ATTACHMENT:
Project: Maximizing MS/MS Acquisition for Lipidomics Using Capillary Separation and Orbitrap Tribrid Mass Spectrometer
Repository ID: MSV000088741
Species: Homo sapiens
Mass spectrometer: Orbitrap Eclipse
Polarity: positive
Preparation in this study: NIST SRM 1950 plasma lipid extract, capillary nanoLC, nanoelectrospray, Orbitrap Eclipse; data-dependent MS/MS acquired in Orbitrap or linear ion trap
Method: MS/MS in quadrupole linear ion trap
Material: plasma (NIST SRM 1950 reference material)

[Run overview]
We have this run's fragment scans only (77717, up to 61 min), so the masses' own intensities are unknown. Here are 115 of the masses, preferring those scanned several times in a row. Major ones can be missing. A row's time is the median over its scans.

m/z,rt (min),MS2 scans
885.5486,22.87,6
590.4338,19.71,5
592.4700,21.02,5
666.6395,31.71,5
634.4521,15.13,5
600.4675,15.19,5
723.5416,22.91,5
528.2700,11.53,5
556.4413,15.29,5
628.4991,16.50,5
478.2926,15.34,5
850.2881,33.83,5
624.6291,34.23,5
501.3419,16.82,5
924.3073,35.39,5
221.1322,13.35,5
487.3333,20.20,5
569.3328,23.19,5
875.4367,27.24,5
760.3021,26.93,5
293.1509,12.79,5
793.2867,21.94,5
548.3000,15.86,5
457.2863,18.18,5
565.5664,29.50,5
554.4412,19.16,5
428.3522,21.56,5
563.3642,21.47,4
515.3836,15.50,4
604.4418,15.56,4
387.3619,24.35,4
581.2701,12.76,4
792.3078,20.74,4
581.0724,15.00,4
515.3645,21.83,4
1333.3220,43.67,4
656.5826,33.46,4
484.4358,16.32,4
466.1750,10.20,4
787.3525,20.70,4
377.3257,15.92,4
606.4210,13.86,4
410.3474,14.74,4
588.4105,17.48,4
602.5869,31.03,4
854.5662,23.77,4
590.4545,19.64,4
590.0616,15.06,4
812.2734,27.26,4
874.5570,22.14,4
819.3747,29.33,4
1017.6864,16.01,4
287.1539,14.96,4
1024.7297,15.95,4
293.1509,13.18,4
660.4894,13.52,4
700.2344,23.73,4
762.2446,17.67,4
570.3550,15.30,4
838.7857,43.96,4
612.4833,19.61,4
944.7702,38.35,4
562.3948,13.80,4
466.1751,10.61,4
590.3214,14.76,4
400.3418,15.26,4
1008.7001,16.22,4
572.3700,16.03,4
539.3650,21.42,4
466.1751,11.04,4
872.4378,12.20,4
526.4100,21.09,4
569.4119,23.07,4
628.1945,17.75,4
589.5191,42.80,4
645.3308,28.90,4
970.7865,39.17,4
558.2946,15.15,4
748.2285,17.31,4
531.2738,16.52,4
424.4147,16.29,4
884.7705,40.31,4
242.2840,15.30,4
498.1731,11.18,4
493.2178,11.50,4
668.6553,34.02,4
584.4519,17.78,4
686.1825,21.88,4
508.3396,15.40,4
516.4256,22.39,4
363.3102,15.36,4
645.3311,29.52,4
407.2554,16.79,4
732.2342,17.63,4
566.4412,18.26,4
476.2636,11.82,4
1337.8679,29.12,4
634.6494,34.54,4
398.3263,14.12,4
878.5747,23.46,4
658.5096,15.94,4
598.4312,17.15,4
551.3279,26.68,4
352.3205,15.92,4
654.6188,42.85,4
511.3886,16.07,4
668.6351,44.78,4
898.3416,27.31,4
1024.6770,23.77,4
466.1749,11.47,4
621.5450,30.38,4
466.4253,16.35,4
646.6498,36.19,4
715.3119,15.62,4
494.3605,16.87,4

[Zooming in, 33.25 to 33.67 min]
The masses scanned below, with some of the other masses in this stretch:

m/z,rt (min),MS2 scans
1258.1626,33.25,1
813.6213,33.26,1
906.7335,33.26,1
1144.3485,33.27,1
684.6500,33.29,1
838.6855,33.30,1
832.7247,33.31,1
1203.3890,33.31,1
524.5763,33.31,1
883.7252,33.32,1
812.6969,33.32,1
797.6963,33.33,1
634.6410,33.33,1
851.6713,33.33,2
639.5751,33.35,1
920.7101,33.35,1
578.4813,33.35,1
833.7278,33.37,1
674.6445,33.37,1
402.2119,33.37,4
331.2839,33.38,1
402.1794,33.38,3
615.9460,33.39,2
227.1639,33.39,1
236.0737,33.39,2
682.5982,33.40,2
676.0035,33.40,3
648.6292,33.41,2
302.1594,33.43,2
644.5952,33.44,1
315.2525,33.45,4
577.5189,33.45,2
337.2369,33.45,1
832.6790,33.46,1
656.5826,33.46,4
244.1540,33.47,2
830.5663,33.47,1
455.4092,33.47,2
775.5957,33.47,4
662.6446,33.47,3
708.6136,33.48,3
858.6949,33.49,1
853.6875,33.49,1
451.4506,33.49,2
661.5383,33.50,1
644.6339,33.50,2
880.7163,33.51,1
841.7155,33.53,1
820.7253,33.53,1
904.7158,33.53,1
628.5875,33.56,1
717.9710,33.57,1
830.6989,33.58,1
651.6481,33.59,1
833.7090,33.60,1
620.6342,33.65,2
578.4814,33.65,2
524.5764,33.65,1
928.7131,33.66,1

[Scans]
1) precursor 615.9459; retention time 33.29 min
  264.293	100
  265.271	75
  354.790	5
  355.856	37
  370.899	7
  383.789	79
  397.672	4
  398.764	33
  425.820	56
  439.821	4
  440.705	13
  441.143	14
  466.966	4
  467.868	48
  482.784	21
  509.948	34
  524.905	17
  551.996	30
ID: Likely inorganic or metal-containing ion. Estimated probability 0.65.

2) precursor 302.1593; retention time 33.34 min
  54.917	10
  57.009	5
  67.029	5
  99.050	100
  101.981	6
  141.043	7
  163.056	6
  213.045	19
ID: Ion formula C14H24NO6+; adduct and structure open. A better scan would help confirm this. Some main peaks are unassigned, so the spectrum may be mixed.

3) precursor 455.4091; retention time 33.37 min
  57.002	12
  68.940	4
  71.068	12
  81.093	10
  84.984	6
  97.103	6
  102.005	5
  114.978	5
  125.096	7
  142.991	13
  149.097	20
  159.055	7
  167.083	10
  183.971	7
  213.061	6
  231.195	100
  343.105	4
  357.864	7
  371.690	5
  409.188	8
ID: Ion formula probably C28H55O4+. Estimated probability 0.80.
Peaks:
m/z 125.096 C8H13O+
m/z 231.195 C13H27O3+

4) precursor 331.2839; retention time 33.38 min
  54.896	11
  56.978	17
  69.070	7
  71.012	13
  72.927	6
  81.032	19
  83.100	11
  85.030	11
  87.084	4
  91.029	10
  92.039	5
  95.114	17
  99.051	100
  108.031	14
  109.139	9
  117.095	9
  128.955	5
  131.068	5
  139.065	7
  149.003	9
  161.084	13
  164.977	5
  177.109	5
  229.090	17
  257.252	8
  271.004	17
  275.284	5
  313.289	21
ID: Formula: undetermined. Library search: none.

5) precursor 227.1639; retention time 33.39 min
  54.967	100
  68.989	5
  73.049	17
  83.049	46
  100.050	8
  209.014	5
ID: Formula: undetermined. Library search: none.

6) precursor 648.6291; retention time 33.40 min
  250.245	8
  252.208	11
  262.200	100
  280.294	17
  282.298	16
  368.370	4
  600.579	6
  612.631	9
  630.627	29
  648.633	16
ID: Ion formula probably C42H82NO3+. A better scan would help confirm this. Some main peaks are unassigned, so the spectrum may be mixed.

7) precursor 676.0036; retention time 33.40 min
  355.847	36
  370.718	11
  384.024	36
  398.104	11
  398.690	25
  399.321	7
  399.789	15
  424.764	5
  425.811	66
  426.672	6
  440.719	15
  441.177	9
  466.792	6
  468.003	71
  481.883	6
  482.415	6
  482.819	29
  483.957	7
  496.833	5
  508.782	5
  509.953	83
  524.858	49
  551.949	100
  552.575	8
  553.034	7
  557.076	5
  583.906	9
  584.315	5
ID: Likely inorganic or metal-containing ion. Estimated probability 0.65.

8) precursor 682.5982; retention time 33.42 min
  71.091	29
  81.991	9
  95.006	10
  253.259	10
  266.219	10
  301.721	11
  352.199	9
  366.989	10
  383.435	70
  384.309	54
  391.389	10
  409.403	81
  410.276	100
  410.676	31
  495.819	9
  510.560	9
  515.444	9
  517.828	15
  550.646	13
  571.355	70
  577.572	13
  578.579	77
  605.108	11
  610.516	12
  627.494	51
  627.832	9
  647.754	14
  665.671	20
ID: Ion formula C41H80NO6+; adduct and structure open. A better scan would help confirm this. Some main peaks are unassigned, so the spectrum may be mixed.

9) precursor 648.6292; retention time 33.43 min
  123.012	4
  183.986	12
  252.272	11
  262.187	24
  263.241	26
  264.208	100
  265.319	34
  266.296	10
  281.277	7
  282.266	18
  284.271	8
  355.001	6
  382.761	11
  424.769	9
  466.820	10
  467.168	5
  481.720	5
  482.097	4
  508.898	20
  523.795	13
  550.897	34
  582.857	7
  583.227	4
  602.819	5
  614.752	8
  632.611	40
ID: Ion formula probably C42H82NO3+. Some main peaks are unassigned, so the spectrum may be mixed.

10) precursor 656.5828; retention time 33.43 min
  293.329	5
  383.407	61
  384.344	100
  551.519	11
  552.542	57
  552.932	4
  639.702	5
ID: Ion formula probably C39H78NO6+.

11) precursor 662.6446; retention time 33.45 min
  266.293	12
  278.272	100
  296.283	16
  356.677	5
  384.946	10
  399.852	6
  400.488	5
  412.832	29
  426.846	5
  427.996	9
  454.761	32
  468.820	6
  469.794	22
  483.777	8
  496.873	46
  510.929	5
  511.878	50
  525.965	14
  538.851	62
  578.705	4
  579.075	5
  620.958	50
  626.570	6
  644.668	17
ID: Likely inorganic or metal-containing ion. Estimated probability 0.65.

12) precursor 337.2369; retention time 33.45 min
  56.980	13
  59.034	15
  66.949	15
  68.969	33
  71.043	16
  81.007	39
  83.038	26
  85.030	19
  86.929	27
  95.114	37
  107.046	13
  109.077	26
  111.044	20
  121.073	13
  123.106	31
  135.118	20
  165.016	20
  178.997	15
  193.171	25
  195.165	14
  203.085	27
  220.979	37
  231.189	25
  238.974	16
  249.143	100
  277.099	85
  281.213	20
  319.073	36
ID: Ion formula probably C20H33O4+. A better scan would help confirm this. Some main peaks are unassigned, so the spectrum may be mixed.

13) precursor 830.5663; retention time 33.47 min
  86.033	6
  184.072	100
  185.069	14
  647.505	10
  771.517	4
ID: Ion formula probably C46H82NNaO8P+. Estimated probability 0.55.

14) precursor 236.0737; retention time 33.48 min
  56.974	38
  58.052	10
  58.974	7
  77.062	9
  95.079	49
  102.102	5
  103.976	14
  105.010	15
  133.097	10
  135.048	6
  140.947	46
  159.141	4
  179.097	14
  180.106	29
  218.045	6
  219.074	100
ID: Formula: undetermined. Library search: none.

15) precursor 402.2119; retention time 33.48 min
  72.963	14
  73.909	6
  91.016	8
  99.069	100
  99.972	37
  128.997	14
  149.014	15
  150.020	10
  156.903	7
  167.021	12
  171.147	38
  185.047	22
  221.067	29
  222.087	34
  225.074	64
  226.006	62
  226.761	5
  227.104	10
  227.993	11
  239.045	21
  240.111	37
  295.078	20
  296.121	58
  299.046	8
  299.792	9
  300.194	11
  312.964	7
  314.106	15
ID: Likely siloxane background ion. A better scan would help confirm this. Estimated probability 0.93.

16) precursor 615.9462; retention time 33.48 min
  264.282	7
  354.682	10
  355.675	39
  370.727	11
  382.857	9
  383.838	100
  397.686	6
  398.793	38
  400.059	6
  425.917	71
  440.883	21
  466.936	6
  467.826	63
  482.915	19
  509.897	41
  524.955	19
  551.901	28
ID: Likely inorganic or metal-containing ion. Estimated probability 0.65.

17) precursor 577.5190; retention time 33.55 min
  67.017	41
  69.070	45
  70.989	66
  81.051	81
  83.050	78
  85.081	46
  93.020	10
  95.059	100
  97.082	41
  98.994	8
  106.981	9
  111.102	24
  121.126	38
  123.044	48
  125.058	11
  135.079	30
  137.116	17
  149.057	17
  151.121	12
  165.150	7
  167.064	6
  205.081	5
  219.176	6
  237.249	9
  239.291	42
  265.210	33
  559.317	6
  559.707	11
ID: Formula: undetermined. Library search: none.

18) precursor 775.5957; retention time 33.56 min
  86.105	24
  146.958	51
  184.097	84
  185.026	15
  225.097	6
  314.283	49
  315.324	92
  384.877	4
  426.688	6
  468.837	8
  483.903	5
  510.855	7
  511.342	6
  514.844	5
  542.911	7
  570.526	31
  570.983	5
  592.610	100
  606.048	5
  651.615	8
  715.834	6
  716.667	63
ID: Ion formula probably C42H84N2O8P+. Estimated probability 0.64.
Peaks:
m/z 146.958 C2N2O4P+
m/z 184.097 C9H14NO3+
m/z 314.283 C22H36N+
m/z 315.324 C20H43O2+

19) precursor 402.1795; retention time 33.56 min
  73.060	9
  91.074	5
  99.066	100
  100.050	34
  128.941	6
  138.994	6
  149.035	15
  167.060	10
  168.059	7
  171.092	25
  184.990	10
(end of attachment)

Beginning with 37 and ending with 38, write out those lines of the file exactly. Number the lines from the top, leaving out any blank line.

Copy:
554.4412,19.16,5
428.3522,21.56,5